I’ve read quite a bit online about purchasing gift certificates to help a small business stay afloat. Many of you have generously done so already, or prepaid for your next series of appointments. This is all extremely thoughtful and wonderful.
That being said, there’s something of a catch-22 to this plan. For example, If I bring in enough money in gift certificates to pay my May rent, that solves that immediate problem. However, if I can open in June and everyone who’s prepaid comes in at once, I’ve already spent that money and now have no cash flow to pay June’s expenses.
This is why, as my business has grown, I’ve worked hard to put everyone’s gift certificate and prepaid appointment money into a separate account, and I don’t take it out until you actually come in for that appointment. So, you can see how I am basically putting off the inevitable by spending your money before you come in.
Additionally, there’s something of an ethical quandary. As I said, these are uncertain times. I feel pretty positive that I will eventually be able to open for business. But if I don’t? I need to be able to pay people back. Or, God forbid, my estate needs to pay you back.
So. I love you all, and if you really want to pre-pay for appointments or purchase gift certificates, I’m not going to stop you. Just keep in mind, I’m probably going to try my darnedest not to spend it until we can actually see each other again.
If you’d really like to help me stay afloat, there’s a couple of ways you can help. Schedule a Distance Reiki session! In addition, you can purchase my artwork! Watch my art website (triciagriffitharts.com) or art Facebook page (@triciagriffitharts) for artwork for sale. Stay tuned for the possibility of T-shirts and other Birch Tree Wellness items for sale.
In the meantime, stay negative, friends.
These are stressful, scary times. And, as I am wont to do, this didn’t occur to my empathic self until I suffered the effects a few times. If you HAVE to go out in public, be prepared energetically.
Empaths, or highly sensitive people, are those who are very attuned to the energies and emotions of the people around them. This often makes them very caring, loving people, but it also makes them vulnerable to the negative energies and emotions of people around them.
Dr. Judith Orloff, assistant clinical professor of Psychiatry at UCLA, wrote an article “Are You An Emotional Empath?” that helps people recognize the traits of an empath, and gives great suggestions for dealing with the effects. I created this list of 10 signs you’re an empath based on her article and my own experience. If three or more of these signs apply to you, you’re very likely empathic.
So, what tends to take me a few times to catch on to are the situations that really drain me as empath. I finally realized that going out on essential errands during this COVID-19 crisis is kicking my butt. Just stopping to buy milk & toilet paper made me want to take a nap when I got home.
I live in a fairly sparsely populated neighborhood, so I do get a break when I get home. Empathic people living in towns and cities may not get the opportunity to “socially distance” themselves from the stress and anxiety of those around them. So, while I plan to heed my own advice the next time I need to go out, here are some tips on how you can protect yourself whenever you’re around others who are stressed & anxious:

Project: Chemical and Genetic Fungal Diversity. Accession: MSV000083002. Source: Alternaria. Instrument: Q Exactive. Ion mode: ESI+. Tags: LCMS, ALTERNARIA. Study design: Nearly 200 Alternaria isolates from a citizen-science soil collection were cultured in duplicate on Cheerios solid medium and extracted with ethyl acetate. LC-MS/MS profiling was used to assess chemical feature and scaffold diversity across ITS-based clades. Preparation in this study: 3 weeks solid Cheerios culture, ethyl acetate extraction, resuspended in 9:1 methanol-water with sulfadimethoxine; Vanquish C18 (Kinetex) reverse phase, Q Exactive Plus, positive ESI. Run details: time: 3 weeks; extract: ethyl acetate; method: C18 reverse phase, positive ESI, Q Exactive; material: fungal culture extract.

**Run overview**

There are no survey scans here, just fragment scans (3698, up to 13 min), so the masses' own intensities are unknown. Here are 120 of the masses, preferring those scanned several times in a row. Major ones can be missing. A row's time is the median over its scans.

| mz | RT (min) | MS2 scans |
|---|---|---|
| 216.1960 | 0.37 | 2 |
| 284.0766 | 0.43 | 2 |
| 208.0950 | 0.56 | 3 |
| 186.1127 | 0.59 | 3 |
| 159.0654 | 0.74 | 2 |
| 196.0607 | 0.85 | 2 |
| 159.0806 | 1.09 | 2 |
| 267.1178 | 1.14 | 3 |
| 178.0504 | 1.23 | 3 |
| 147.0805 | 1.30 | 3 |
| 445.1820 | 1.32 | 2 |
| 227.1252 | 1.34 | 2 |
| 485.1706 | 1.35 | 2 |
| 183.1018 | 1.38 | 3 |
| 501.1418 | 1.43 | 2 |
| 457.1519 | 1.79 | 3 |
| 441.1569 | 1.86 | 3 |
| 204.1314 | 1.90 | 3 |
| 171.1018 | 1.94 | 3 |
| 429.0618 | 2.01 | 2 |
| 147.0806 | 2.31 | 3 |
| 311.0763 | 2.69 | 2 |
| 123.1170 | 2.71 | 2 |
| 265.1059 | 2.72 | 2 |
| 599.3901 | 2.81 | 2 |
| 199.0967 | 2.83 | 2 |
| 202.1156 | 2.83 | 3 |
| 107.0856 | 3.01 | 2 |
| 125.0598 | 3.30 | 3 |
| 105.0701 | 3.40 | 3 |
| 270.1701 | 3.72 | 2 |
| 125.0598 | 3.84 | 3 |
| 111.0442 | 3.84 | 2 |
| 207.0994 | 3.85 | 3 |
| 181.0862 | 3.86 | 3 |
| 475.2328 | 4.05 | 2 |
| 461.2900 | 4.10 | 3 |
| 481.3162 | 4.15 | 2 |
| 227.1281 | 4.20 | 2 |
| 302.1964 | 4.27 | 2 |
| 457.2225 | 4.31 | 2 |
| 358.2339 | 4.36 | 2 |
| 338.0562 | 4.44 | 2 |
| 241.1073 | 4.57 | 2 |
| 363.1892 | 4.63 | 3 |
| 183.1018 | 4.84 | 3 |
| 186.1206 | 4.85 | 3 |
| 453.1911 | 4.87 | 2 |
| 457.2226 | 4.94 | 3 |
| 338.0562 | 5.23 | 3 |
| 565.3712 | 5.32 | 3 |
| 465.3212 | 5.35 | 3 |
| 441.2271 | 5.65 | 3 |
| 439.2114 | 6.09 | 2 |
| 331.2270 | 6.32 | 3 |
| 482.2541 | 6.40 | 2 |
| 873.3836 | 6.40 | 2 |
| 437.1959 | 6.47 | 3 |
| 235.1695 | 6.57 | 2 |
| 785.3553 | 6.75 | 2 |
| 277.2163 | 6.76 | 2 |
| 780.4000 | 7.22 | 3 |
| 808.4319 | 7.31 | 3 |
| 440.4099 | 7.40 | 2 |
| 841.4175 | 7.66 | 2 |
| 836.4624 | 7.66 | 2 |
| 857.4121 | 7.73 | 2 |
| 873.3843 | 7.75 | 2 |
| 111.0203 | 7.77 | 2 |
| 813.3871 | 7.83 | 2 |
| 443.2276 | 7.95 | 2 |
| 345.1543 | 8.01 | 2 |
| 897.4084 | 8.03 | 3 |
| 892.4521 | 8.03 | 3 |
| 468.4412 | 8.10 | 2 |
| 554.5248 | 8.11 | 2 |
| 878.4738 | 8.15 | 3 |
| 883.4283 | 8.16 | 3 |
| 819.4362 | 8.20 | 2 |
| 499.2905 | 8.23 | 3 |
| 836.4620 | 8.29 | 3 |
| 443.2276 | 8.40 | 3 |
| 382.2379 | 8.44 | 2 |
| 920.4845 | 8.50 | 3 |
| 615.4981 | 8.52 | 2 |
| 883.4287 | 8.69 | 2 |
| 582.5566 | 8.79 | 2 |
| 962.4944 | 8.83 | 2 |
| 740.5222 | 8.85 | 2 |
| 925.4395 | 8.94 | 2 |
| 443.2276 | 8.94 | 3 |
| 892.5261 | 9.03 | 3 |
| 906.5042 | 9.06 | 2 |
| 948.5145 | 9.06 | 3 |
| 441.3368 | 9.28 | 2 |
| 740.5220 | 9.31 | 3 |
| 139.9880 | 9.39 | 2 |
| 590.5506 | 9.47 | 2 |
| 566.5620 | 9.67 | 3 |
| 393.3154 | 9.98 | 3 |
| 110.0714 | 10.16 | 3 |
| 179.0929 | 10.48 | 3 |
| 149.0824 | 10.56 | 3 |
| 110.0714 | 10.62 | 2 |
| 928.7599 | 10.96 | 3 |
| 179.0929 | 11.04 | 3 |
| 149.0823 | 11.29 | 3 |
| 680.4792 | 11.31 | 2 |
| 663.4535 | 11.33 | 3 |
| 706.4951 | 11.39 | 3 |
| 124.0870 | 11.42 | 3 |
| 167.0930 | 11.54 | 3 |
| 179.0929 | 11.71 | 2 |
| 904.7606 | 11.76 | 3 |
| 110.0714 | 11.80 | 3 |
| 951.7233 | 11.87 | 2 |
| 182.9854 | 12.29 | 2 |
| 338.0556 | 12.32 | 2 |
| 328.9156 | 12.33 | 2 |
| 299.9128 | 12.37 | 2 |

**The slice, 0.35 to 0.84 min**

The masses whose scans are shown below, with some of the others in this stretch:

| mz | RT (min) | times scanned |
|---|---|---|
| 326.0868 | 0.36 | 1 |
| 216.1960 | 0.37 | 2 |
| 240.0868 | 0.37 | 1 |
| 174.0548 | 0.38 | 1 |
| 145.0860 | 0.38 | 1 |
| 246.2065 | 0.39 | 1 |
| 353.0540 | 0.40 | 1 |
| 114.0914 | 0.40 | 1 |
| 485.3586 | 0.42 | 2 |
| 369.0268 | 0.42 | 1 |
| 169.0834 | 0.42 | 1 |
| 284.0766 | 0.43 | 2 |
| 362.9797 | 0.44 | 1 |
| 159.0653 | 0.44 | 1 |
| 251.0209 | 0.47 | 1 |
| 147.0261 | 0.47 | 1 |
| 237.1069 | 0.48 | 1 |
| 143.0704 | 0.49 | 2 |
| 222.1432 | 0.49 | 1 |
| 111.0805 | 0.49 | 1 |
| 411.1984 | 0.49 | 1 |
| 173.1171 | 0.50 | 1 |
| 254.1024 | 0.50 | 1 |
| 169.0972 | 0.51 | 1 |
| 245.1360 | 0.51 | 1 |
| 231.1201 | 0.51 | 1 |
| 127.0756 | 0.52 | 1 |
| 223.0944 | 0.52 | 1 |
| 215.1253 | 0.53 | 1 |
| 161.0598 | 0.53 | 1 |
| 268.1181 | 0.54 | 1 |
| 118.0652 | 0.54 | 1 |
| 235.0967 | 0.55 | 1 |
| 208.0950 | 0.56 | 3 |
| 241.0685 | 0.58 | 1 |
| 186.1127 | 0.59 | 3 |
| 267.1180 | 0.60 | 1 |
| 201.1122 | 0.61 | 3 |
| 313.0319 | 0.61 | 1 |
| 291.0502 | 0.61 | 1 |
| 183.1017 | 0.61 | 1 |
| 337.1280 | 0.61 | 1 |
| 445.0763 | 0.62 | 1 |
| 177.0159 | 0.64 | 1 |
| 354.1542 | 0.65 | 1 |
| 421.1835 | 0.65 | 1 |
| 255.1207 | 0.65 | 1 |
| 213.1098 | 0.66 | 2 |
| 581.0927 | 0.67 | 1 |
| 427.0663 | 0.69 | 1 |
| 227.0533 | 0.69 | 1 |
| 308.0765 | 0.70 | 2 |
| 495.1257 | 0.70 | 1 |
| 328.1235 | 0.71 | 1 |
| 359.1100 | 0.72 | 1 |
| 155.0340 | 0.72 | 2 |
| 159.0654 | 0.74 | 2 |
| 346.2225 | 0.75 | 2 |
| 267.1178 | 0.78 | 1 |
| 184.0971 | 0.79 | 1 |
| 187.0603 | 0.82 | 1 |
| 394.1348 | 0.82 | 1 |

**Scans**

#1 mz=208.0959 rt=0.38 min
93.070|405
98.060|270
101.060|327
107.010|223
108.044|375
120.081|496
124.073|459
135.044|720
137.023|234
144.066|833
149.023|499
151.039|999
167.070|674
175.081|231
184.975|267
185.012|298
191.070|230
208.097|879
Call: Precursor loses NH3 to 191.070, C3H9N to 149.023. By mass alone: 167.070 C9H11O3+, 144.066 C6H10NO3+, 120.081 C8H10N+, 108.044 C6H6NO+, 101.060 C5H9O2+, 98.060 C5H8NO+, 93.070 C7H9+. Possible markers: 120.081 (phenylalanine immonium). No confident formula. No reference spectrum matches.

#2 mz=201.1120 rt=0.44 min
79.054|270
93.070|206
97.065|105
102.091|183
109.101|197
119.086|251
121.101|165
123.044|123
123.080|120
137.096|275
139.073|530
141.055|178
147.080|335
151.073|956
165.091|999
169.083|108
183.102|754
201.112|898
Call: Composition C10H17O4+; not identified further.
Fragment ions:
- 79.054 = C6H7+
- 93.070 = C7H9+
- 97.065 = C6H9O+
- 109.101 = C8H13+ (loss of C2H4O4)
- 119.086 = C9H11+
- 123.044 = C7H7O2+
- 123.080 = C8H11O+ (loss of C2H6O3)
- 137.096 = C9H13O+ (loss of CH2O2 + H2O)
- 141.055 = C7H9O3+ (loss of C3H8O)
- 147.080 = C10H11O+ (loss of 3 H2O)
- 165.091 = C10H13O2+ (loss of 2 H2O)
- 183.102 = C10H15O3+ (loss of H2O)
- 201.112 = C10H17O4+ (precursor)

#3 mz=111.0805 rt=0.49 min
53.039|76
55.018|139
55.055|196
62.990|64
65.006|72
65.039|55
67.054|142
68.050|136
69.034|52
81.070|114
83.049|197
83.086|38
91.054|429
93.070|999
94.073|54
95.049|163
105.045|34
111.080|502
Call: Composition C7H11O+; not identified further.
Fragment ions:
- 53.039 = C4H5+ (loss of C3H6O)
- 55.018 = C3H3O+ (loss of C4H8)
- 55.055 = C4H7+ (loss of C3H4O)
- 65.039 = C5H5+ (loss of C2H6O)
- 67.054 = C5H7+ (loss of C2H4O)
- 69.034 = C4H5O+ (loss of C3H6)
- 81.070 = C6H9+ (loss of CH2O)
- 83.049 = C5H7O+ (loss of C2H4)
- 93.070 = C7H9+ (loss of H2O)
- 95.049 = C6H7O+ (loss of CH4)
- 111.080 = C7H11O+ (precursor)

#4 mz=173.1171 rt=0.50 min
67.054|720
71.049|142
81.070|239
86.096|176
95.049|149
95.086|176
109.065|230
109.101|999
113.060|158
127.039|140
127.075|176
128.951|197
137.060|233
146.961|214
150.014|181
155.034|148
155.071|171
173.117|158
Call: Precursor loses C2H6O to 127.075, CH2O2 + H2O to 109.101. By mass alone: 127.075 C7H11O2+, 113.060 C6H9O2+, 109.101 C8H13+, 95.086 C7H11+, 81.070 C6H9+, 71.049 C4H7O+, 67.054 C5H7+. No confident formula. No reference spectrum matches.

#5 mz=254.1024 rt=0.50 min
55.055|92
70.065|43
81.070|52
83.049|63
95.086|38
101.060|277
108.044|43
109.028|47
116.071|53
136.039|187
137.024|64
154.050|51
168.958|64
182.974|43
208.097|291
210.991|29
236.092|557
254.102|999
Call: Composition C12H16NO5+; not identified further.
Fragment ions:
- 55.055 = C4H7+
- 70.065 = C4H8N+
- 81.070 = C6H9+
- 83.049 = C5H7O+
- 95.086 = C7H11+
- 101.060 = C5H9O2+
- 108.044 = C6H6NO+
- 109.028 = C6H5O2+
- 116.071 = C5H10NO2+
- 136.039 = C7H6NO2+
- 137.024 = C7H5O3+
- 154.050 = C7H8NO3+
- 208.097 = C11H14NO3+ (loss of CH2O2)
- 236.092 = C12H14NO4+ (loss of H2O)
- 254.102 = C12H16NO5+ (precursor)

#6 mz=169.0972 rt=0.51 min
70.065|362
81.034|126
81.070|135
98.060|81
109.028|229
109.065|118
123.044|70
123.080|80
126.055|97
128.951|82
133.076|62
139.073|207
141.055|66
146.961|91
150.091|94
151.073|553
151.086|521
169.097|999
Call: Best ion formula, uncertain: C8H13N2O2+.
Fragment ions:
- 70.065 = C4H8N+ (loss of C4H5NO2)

You can clear yourself of these negative energies and stressors with a little creative visualization. As you’re getting back into your car, or walking in your front door, take a moment and physically brush yourself off. Brush your hands from the top of your body down, and imagine flinging the energies into the earth to be absorbed and cleansed. If you’re really wiped out, consider taking a shower and visualizing the emotions and energies washing down the drain.
If you feel like you’re still being affected by the stress & anxiety around you, you can contact me for some suggestions. We can also schedule a guided meditation or Reiki session to help you center and manage stress.
Be well & stay well… ~Tricia
UPDATE 4/3/2020: The Governor has ordered all non-essential businesses closed, and issued a stay at home order for the month of April. As a result, my office will continue to remain closed until the end of April. I am working my way through my appointments, contacting each person individually. Staying closed in May is also a probability, but let’s keep hoping. Meanwhile, wash your hands, stay home, stay healthy, and stay tuned to my website/blog, Facebook, and Instagram for health and wellness tips and other updates.
ORIGINAL POST 3/19/2020: The decision about whether to continue seeing clients or have a suspension of appointments has been weighing heavily on me the last few days. The rapidly changing news, new information coming to light, and the changing of professional opinions — as well as my concern for the well-being of my clients — have all been taken into consideration. For everyone’s safety, I have decided to close my office until the end of March and see where the coronavirus heads in the next couple of weeks.
As of this afternoon, one case of coronavirus has been confirmed here in Penobscot County, likely right in Bangor. This reassures me that I’ve made the right decision. Here are a few other things that were red flags to me:
By now, I have emailed all of my clients who were scheduled through March 31st. You do not need to go in and cancel your appointment, I’ll do that for you, so I can track carefully who I’ve had to cancel.
Don’t get too excited and run to schedule a new appointment in April. I’ll be watching what the virus is doing, and in a perfect world we would be able to continue business as usual in April, but I’m feeling cautious about that. I’ve blocked any available appointments the first three weeks of April, and the people I’ve had to cancel this month will get first dibs on them in the order they were canceled. I’ll contact you to schedule.
If you’re hurting, feel free to email me, and I’ll see if I can help you with stretches, self massage techniques, or Reiki.
Some plans I’m formulating to keep us all busy, informed, or entertained: